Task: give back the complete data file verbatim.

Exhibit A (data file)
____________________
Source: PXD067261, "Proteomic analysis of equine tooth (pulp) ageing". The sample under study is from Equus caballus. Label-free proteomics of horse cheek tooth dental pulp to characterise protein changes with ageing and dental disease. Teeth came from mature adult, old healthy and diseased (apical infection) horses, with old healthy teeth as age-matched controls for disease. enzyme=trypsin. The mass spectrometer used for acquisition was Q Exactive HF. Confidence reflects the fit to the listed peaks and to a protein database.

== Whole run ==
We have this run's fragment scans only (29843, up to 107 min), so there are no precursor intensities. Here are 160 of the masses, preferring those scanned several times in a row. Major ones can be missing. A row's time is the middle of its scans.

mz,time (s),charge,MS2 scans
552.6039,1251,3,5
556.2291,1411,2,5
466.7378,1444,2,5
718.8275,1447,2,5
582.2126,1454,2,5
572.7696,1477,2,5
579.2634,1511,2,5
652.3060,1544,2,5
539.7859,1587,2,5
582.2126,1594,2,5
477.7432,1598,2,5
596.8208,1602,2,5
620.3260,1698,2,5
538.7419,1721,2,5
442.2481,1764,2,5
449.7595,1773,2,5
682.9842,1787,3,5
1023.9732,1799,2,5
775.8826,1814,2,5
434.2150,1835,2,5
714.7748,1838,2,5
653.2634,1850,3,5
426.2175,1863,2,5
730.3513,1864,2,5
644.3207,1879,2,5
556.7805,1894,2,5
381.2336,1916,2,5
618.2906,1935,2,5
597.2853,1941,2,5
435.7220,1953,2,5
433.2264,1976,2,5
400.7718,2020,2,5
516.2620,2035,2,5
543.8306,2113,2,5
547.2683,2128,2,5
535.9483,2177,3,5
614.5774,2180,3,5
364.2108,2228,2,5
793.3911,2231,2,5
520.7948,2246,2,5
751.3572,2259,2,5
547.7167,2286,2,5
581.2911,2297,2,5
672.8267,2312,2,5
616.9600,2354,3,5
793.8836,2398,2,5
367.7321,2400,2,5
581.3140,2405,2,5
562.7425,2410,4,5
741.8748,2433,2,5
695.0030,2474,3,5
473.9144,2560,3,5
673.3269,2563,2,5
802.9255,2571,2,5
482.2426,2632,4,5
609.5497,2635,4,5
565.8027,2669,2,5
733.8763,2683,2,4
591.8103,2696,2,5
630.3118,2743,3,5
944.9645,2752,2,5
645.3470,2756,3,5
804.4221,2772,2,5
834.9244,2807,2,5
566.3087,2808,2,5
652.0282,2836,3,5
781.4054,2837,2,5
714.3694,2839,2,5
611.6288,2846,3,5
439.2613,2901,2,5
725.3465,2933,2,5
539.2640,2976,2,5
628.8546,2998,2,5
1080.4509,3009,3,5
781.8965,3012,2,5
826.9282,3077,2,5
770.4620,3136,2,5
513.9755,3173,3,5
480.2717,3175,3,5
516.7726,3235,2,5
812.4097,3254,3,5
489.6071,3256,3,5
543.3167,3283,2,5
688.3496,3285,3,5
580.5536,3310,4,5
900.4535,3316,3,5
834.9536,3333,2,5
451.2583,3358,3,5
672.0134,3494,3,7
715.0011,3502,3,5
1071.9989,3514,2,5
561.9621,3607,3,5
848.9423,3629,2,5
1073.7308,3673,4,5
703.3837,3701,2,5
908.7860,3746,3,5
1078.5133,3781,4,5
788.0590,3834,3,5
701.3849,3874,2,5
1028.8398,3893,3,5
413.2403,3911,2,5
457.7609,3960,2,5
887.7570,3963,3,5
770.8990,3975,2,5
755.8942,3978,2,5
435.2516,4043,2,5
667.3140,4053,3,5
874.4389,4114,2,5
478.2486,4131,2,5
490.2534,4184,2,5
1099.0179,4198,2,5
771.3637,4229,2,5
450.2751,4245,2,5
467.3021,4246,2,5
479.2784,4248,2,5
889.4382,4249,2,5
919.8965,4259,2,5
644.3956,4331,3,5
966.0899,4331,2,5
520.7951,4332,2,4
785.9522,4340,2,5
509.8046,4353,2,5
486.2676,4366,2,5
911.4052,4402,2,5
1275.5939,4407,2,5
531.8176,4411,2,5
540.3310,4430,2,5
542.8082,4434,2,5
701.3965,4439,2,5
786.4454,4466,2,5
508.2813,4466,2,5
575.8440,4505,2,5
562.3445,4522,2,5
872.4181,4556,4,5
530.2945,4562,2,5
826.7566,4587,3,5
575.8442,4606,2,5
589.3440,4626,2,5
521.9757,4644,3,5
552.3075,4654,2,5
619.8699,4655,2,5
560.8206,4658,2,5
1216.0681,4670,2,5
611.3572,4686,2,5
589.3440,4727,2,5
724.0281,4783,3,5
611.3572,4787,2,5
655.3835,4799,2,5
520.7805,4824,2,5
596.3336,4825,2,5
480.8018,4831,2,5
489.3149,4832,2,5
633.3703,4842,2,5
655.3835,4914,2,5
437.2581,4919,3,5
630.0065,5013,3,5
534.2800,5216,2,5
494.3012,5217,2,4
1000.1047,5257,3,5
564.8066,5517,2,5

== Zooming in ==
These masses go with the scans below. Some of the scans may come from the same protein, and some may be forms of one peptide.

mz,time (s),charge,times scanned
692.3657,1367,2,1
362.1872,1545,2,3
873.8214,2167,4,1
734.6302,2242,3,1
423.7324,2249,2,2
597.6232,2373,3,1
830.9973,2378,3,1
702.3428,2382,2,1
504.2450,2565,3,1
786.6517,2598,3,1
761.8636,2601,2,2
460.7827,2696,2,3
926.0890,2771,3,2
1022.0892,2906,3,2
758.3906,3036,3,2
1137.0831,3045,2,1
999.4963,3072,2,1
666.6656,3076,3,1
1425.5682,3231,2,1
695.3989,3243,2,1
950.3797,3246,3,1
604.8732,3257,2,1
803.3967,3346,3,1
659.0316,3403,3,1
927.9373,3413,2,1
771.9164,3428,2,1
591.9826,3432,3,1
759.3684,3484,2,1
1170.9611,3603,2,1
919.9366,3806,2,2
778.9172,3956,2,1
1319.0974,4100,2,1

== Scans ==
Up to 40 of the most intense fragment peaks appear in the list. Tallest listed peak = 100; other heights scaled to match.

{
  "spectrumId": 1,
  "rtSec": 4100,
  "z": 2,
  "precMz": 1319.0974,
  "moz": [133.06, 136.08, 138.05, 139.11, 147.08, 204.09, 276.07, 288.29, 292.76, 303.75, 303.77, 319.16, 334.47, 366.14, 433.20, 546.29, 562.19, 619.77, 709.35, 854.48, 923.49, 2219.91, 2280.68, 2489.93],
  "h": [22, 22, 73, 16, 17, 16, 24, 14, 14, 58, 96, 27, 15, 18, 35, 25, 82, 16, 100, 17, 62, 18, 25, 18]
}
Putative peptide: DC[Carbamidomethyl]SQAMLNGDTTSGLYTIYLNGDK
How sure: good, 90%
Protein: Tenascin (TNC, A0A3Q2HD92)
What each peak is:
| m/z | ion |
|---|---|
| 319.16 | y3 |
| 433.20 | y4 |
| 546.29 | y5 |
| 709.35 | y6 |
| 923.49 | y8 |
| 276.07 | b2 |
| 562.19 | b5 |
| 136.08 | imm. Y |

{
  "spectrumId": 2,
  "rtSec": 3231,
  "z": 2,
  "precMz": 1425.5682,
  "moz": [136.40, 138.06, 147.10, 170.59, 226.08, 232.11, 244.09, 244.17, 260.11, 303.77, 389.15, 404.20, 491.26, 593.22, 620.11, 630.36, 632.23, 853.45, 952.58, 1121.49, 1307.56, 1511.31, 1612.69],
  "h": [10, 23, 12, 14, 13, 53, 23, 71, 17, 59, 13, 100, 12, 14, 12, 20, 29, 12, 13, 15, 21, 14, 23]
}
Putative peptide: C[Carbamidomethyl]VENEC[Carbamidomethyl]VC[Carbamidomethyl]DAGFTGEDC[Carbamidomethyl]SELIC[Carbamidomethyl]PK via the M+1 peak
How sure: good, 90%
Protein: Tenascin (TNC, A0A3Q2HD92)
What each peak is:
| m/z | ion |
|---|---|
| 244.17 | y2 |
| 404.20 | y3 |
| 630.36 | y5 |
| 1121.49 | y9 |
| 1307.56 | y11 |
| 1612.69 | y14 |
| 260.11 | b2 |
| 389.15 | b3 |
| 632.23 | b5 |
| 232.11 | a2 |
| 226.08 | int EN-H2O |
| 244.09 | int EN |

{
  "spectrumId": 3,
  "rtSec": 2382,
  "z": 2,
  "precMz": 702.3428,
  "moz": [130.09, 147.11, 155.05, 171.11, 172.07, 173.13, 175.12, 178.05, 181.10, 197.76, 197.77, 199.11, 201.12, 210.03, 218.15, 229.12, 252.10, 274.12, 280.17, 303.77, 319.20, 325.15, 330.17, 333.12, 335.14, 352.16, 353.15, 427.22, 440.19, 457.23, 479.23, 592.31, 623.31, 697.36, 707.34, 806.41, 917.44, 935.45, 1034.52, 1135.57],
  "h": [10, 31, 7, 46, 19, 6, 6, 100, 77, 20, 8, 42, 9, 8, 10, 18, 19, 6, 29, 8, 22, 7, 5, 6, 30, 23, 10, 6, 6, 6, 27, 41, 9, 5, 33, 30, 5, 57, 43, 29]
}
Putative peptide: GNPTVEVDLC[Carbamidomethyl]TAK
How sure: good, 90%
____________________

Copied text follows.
Source: PXD067261, "Proteomic analysis of equine tooth (pulp) ageing". The sample under study is from Equus caballus. Label-free proteomics of horse cheek tooth dental pulp to characterise protein changes with ageing and dental disease. Teeth came from mature adult, old healthy and diseased (apical infection) horses, with old healthy teeth as age-matched controls for disease. enzyme=trypsin. The mass spectrometer used for acquisition was Q Exactive HF. Confidence reflects the fit to the listed peaks and to a protein database.

== Whole run ==
We have this run's fragment scans only (29843, up to 107 min), so there are no precursor intensities. Here are 160 of the masses, preferring those scanned several times in a row. Major ones can be missing. A row's time is the middle of its scans.

mz,time (s),charge,MS2 scans
552.6039,1251,3,5
556.2291,1411,2,5
466.7378,1444,2,5
718.8275,1447,2,5
582.2126,1454,2,5
572.7696,1477,2,5
579.2634,1511,2,5
652.3060,1544,2,5
539.7859,1587,2,5
582.2126,1594,2,5
477.7432,1598,2,5
596.8208,1602,2,5
620.3260,1698,2,5
538.7419,1721,2,5
442.2481,1764,2,5
449.7595,1773,2,5
682.9842,1787,3,5
1023.9732,1799,2,5
775.8826,1814,2,5
434.2150,1835,2,5
714.7748,1838,2,5
653.2634,1850,3,5
426.2175,1863,2,5
730.3513,1864,2,5
644.3207,1879,2,5
556.7805,1894,2,5
381.2336,1916,2,5
618.2906,1935,2,5
597.2853,1941,2,5
435.7220,1953,2,5
433.2264,1976,2,5
400.7718,2020,2,5
516.2620,2035,2,5
543.8306,2113,2,5
547.2683,2128,2,5
535.9483,2177,3,5
614.5774,2180,3,5
364.2108,2228,2,5
793.3911,2231,2,5
520.7948,2246,2,5
751.3572,2259,2,5
547.7167,2286,2,5
581.2911,2297,2,5
672.8267,2312,2,5
616.9600,2354,3,5
793.8836,2398,2,5
367.7321,2400,2,5
581.3140,2405,2,5
562.7425,2410,4,5
741.8748,2433,2,5
695.0030,2474,3,5
473.9144,2560,3,5
673.3269,2563,2,5
802.9255,2571,2,5
482.2426,2632,4,5
609.5497,2635,4,5
565.8027,2669,2,5
733.8763,2683,2,4
591.8103,2696,2,5
630.3118,2743,3,5
944.9645,2752,2,5
645.3470,2756,3,5
804.4221,2772,2,5
834.9244,2807,2,5
566.3087,2808,2,5
652.0282,2836,3,5
781.4054,2837,2,5
714.3694,2839,2,5
611.6288,2846,3,5
439.2613,2901,2,5
725.3465,2933,2,5
539.2640,2976,2,5
628.8546,2998,2,5
1080.4509,3009,3,5
781.8965,3012,2,5
826.9282,3077,2,5
770.4620,3136,2,5
513.9755,3173,3,5
480.2717,3175,3,5
516.7726,3235,2,5
812.4097,3254,3,5
489.6071,3256,3,5
543.3167,3283,2,5
688.3496,3285,3,5
580.5536,3310,4,5
900.4535,3316,3,5
834.9536,3333,2,5
451.2583,3358,3,5
672.0134,3494,3,7
715.0011,3502,3,5
1071.9989,3514,2,5
561.9621,3607,3,5
848.9423,3629,2,5
1073.7308,3673,4,5
703.3837,3701,2,5
908.7860,3746,3,5
1078.5133,3781,4,5
788.0590,3834,3,5
701.3849,3874,2,5
1028.8398,3893,3,5
413.2403,3911,2,5
457.7609,3960,2,5
887.7570,3963,3,5
770.8990,3975,2,5
755.8942,3978,2,5
435.2516,4043,2,5
667.3140,4053,3,5
874.4389,4114,2,5
478.2486,4131,2,5
490.2534,4184,2,5
1099.0179,4198,2,5
771.3637,4229,2,5
450.2751,4245,2,5
467.3021,4246,2,5
479.2784,4248,2,5
889.4382,4249,2,5
919.8965,4259,2,5
644.3956,4331,3,5
966.0899,4331,2,5
520.7951,4332,2,4
785.9522,4340,2,5
509.8046,4353,2,5
486.2676,4366,2,5
911.4052,4402,2,5
1275.5939,4407,2,5
531.8176,4411,2,5
540.3310,4430,2,5
542.8082,4434,2,5
701.3965,4439,2,5
786.4454,4466,2,5
508.2813,4466,2,5
575.8440,4505,2,5
562.3445,4522,2,5
872.4181,4556,4,5
530.2945,4562,2,5
826.7566,4587,3,5
575.8442,4606,2,5
589.3440,4626,2,5
521.9757,4644,3,5
552.3075,4654,2,5
619.8699,4655,2,5
560.8206,4658,2,5
1216.0681,4670,2,5
611.3572,4686,2,5
589.3440,4727,2,5
724.0281,4783,3,5
611.3572,4787,2,5
655.3835,4799,2,5
520.7805,4824,2,5
596.3336,4825,2,5
480.8018,4831,2,5
489.3149,4832,2,5
633.3703,4842,2,5
655.3835,4914,2,5
437.2581,4919,3,5
630.0065,5013,3,5
534.2800,5216,2,5
494.3012,5217,2,4
1000.1047,5257,3,5
564.8066,5517,2,5

== Zooming in ==
These masses go with the scans below. Some of the scans may come from the same protein, and some may be forms of one peptide.

mz,time (s),charge,times scanned
692.3657,1367,2,1
362.1872,1545,2,3
873.8214,2167,4,1
734.6302,2242,3,1
423.7324,2249,2,2
597.6232,2373,3,1
830.9973,2378,3,1
702.3428,2382,2,1
504.2450,2565,3,1
786.6517,2598,3,1
761.8636,2601,2,2
460.7827,2696,2,3
926.0890,2771,3,2
1022.0892,2906,3,2
758.3906,3036,3,2
1137.0831,3045,2,1
999.4963,3072,2,1
666.6656,3076,3,1
1425.5682,3231,2,1
695.3989,3243,2,1
950.3797,3246,3,1
604.8732,3257,2,1
803.3967,3346,3,1
659.0316,3403,3,1
927.9373,3413,2,1
771.9164,3428,2,1
591.9826,3432,3,1
759.3684,3484,2,1
1170.9611,3603,2,1
919.9366,3806,2,2
778.9172,3956,2,1
1319.0974,4100,2,1

== Scans ==
Up to 40 of the most intense fragment peaks appear in the list. Tallest listed peak = 100; other heights scaled to match.

{
  "spectrumId": 1,
  "rtSec": 4100,
  "z": 2,
  "precMz": 1319.0974,
  "moz": [133.06, 136.08, 138.05, 139.11, 147.08, 204.09, 276.07, 288.29, 292.76, 303.75, 303.77, 319.16, 334.47, 366.14, 433.20, 546.29, 562.19, 619.77, 709.35, 854.48, 923.49, 2219.91, 2280.68, 2489.93],
  "h": [22, 22, 73, 16, 17, 16, 24, 14, 14, 58, 96, 27, 15, 18, 35, 25, 82, 16, 100, 17, 62, 18, 25, 18]
}
Putative peptide: DC[Carbamidomethyl]SQAMLNGDTTSGLYTIYLNGDK
How sure: good, 90%
Protein: Tenascin (TNC, A0A3Q2HD92)
What each peak is:
| m/z | ion |
|---|---|
| 319.16 | y3 |
| 433.20 | y4 |
| 546.29 | y5 |
| 709.35 | y6 |
| 923.49 | y8 |
| 276.07 | b2 |
| 562.19 | b5 |
| 136.08 | imm. Y |

{
  "spectrumId": 2,
  "rtSec": 3231,
  "z": 2,
  "precMz": 1425.5682,
  "moz": [136.40, 138.06, 147.10, 170.59, 226.08, 232.11, 244.09, 244.17, 260.11, 303.77, 389.15, 404.20, 491.26, 593.22, 620.11, 630.36, 632.23, 853.45, 952.58, 1121.49, 1307.56, 1511.31, 1612.69],
  "h": [10, 23, 12, 14, 13, 53, 23, 71, 17, 59, 13, 100, 12, 14, 12, 20, 29, 12, 13, 15, 21, 14, 23]
}
Putative peptide: C[Carbamidomethyl]VENEC[Carbamidomethyl]VC[Carbamidomethyl]DAGFTGEDC[Carbamidomethyl]SELIC[Carbamidomethyl]PK via the M+1 peak
How sure: good, 90%
Protein: Tenascin (TNC, A0A3Q2HD92)
What each peak is:
| m/z | ion |
|---|---|
| 244.17 | y2 |
| 404.20 | y3 |
| 630.36 | y5 |
| 1121.49 | y9 |
| 1307.56 | y11 |
| 1612.69 | y14 |
| 260.11 | b2 |
| 389.15 | b3 |
| 632.23 | b5 |
| 232.11 | a2 |
| 226.08 | int EN-H2O |
| 244.09 | int EN |

{
  "spectrumId": 3,
  "rtSec": 2382,
  "z": 2,
  "precMz": 702.3428,
  "moz": [130.09, 147.11, 155.05, 171.11, 172.07, 173.13, 175.12, 178.05, 181.10, 197.76, 197.77, 199.11, 201.12, 210.03, 218.15, 229.12, 252.10, 274.12, 280.17, 303.77, 319.20, 325.15, 330.17, 333.12, 335.14, 352.16, 353.15, 427.22, 440.19, 457.23, 479.23, 592.31, 623.31, 697.36, 707.34, 806.41, 917.44, 935.45, 1034.52, 1135.57],
  "h": [10, 31, 7, 46, 19, 6, 6, 100, 77, 20, 8, 42, 9, 8, 10, 18, 19, 6, 29, 8, 22, 7, 5, 6, 30, 23, 10, 6, 6, 6, 27, 41, 9, 5, 33, 30, 5, 57, 43, 29]
}
Putative peptide: GNPTVEVDLC[Carbamidomethyl]TAK
How sure: good, 90%